Aging artfully

Friday, April 1, 2005

Cape Girardeau artist Sue Burton Cole doesn't like age-based stereotypes.

"People expect people of a certain age to be a certain way," said the 82-year-old Cole. "I don't think, act or paint like an elderly person. Someone once told me, 'You look like an elderly person but you paint like a teenager.'"

Cole is lively and talkative, and as her watercolors hanging in the Arts Council of Southeast Missouri's Chapman Gallery attest, still a very productive artist. Most of the 17 pieces she has there were painted within the last two years, and most of her work as an artist has been done in the last 15 years.

Cole's love of art has been with her since she was just a child in Lee's Summit, Mo., where her mother would take her to the Nelson-Adkins Museum and encouraged her to pursue her love of art.

Since that time she's lived in a variety of places: from Kansas to Alexandria, Va. -- where she studied art at American University -- to Florida to Fort Worth, Texas, to Jackson, Miss., where she first began using watercolors after working with acrylics and oils. Changing locations became routine as her late husband got jobs in different cities. Moving around immersed her in cultural experiences she wouldn't necessarily have seen in Southeast Missouri, she said.

Cole also visited postwar Germany, seeing the devastation and the leftovers of the brutal Nazi concentration camps.

"All those experiences do something to you," Cole said. "You don't just remain static. I lived in so many places and moved so frequently that I don't really actually have a home. But I wouldn't have traded anything."

The artist has only painted off and on through her many years, sometimes going in spells of 15 years without touching a brush. But between brush strokes, her life experiences have shaped her as a person and an artist.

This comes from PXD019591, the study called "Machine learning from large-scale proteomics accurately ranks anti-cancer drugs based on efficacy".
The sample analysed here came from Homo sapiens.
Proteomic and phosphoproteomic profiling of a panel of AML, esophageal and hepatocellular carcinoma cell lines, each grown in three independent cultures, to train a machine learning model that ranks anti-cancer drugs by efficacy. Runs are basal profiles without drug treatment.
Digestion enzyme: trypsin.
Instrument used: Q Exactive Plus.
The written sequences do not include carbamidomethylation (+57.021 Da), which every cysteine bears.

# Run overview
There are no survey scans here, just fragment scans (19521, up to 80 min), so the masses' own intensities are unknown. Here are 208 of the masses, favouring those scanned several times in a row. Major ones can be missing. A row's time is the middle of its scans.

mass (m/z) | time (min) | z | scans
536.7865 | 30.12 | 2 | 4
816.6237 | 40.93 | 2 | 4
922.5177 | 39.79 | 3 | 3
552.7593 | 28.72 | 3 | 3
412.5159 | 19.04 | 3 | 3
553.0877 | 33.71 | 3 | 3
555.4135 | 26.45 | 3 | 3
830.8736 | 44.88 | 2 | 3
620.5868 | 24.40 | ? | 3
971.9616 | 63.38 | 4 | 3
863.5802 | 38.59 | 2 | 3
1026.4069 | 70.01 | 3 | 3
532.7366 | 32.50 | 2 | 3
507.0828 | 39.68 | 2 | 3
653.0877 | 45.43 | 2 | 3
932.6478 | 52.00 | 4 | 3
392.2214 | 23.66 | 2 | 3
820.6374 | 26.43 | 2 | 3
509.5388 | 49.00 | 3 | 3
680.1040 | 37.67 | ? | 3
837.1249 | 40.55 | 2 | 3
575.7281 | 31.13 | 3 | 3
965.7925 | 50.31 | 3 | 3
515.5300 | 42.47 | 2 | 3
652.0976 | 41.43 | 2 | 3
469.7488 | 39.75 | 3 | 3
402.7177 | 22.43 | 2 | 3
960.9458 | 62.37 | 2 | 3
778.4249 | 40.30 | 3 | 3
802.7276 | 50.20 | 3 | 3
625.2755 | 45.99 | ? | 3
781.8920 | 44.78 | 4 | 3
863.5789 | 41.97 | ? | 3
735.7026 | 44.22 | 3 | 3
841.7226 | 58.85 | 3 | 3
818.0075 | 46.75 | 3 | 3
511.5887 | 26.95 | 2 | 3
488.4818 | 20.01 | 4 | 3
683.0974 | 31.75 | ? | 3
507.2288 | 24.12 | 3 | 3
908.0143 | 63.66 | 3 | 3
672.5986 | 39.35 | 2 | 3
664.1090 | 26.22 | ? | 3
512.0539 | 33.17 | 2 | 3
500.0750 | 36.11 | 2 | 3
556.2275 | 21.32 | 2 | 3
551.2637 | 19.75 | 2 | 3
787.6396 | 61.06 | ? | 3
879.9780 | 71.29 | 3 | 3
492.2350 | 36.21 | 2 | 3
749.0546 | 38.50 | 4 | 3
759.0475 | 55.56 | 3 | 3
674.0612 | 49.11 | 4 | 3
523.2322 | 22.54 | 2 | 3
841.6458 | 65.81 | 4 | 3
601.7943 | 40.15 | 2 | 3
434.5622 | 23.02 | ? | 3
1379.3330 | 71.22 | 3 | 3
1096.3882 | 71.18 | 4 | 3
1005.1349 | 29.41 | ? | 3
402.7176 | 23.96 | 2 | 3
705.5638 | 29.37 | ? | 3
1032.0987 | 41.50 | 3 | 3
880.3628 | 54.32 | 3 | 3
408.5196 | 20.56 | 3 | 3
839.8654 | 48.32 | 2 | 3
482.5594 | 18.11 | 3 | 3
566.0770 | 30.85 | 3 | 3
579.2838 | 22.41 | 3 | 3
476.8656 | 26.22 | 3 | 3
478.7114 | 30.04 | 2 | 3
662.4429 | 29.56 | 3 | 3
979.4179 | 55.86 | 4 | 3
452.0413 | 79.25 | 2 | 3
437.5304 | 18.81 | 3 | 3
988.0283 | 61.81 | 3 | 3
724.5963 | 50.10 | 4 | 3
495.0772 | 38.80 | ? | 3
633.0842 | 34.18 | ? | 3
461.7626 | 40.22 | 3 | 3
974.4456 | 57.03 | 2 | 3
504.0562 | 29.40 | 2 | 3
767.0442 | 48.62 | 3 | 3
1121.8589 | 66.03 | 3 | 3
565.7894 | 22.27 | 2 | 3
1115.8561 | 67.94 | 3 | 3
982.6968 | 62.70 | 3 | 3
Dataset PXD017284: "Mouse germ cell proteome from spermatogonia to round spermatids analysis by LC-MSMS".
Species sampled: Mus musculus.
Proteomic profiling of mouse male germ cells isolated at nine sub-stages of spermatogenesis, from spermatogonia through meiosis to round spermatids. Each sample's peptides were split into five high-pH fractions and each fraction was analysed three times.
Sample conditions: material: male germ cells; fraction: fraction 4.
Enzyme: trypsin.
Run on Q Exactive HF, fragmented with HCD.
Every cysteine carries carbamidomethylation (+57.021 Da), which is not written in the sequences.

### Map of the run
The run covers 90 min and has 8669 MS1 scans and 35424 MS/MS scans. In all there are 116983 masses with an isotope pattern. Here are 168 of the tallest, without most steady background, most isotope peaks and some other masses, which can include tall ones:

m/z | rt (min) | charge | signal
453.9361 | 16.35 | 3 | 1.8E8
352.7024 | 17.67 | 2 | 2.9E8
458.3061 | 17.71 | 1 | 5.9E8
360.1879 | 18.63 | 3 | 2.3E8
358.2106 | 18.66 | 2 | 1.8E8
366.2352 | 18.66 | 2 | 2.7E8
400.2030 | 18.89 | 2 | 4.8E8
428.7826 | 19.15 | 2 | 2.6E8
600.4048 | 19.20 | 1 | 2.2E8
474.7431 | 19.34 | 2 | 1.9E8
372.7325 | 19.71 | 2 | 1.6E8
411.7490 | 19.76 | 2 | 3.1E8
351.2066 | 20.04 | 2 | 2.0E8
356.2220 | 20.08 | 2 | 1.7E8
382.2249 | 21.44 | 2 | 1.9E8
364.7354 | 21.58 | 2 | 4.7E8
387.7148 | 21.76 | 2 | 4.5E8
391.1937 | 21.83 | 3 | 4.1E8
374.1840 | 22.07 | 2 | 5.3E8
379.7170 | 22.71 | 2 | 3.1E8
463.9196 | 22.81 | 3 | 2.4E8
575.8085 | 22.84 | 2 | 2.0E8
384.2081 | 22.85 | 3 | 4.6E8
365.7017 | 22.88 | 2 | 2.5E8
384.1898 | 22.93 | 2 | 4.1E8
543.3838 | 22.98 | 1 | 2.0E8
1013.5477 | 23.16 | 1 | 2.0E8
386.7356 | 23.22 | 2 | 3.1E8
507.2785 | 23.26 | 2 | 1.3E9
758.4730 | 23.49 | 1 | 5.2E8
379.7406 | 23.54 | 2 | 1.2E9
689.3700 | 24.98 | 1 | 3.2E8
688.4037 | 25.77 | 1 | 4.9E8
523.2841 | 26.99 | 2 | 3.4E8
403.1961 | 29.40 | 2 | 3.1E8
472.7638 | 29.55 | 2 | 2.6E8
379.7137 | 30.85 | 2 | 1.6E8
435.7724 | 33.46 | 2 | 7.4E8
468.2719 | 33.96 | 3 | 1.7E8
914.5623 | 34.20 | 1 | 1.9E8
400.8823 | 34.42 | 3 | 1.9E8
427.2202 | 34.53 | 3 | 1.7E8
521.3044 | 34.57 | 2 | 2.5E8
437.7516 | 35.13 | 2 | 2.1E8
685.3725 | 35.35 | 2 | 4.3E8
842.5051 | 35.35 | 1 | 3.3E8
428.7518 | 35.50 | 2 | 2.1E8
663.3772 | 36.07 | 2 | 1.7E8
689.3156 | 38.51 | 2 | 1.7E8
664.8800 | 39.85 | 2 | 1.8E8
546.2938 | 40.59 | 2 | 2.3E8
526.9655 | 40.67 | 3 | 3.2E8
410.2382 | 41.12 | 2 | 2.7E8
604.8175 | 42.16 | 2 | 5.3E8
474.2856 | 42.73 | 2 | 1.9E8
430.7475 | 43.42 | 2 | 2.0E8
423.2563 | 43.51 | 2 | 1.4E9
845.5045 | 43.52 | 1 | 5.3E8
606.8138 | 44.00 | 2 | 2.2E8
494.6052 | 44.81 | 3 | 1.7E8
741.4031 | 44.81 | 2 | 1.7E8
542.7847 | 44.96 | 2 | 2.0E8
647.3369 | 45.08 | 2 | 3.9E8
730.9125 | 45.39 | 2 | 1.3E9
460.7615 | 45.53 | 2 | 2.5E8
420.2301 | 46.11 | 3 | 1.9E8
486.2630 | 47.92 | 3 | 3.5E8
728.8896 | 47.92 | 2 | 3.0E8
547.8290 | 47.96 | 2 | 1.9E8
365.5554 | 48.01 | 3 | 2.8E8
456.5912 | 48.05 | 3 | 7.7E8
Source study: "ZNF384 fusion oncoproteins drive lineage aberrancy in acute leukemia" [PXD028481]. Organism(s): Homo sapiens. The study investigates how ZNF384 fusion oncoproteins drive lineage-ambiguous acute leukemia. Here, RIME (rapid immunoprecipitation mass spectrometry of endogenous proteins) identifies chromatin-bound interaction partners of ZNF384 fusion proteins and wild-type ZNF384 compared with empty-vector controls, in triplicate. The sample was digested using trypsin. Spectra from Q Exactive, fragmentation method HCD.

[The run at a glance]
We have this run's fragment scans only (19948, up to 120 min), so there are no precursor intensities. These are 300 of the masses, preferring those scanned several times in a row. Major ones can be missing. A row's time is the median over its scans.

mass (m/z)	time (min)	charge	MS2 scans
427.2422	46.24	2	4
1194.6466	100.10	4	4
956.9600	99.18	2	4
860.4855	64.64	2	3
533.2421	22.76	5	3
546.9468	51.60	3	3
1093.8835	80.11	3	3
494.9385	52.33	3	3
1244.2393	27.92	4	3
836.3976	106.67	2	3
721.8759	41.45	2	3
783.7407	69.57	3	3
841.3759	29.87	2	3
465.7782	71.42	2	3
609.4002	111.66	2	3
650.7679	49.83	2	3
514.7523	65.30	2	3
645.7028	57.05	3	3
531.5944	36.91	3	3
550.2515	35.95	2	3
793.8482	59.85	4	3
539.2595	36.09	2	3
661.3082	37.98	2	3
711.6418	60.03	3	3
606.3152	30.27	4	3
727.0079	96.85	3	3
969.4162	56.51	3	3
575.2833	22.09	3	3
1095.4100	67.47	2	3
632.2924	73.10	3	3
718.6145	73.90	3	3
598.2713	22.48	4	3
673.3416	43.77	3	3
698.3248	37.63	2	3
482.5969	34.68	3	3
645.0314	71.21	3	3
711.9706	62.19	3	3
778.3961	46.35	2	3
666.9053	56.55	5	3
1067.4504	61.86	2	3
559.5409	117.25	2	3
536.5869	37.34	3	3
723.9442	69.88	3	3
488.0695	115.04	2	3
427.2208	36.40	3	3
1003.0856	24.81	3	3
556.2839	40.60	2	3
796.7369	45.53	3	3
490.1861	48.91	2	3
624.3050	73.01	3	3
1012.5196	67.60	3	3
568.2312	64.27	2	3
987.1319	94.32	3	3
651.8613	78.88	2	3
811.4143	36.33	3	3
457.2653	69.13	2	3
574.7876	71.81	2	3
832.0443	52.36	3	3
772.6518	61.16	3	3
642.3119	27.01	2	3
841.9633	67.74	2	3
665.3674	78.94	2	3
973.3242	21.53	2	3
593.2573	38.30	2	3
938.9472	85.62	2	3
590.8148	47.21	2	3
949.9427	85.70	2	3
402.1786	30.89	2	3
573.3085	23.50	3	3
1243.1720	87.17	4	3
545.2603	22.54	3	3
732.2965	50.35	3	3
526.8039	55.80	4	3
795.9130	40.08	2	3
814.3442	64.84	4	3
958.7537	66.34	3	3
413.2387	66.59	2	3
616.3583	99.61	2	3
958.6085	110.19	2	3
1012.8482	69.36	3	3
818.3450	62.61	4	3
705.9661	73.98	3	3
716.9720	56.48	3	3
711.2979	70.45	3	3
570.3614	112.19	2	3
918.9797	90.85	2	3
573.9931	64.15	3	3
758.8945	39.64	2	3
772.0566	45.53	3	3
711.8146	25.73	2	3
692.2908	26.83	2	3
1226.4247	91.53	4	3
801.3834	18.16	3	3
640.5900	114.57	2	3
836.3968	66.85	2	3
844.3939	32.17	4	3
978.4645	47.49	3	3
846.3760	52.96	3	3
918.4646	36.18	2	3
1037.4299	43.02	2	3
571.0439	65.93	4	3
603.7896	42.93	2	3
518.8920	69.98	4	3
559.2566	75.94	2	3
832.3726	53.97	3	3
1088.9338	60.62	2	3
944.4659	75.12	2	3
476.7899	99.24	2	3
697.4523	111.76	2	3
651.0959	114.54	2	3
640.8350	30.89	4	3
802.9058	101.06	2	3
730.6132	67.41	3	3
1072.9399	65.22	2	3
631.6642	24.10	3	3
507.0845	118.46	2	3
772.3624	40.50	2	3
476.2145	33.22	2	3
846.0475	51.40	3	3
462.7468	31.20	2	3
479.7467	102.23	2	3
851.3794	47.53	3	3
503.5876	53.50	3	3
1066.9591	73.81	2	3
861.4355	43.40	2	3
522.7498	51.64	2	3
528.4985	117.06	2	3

Cole's painting has picked up in the last two years, mainly in preparation for this show, she said.

Her work is diverse. But the latest run is mostly brightly colored landscapes that aren't simply mirror images of life, but images of how she takes nature and filters it through her mind's eye.

Three of Cole's watercolors featured at the Chapman Gallery -- "Autumn Wish," "Autumn Glory" and "Autumn Splendor" -- take the oranges, yellows and reds of dying fall leaves and mix them with yellow skies and shades of blue, yellow and pink on the ground. They create an image like a hazy dream or recollection of autumns past.

"I love her colors," said Arts Council director Rebecca Fulgham. "Her colors are just extraordinary. She combines them in a very unusual fashion."

Assistant director Margaret Dement said Cole is an inspiration both in her artistic prowess with color and with her productivity and perseverance.

"Instead of slowing down, she's speeding up. Art is ageless, and Sue Burton Cole proves that," Dement said.

Cole also paints abstracts, some using strange methods, such as blending detergent with paint in one piece to make a grid pattern of blue on blue. However, unlike many artists, she said she doesn't paint as a form of self-expression.

"When people say they paint to express themselves ... that's just stupid," Cole said. "I paint because I like to paint. I'm happier when I'm painting."

Nor is painting something that comes easy.

"Painting is hard work. You don't just stand there and put color on a brush and put it on paper. You have to be thinking. When you stop thinking, it's not good."

Cole's watercolors can be viewed at the Chapman Gallery throughout April, starting with a First Friday reception today from 5 to 8 p.m.

msanders@semissourian.com

335-6611, extension 182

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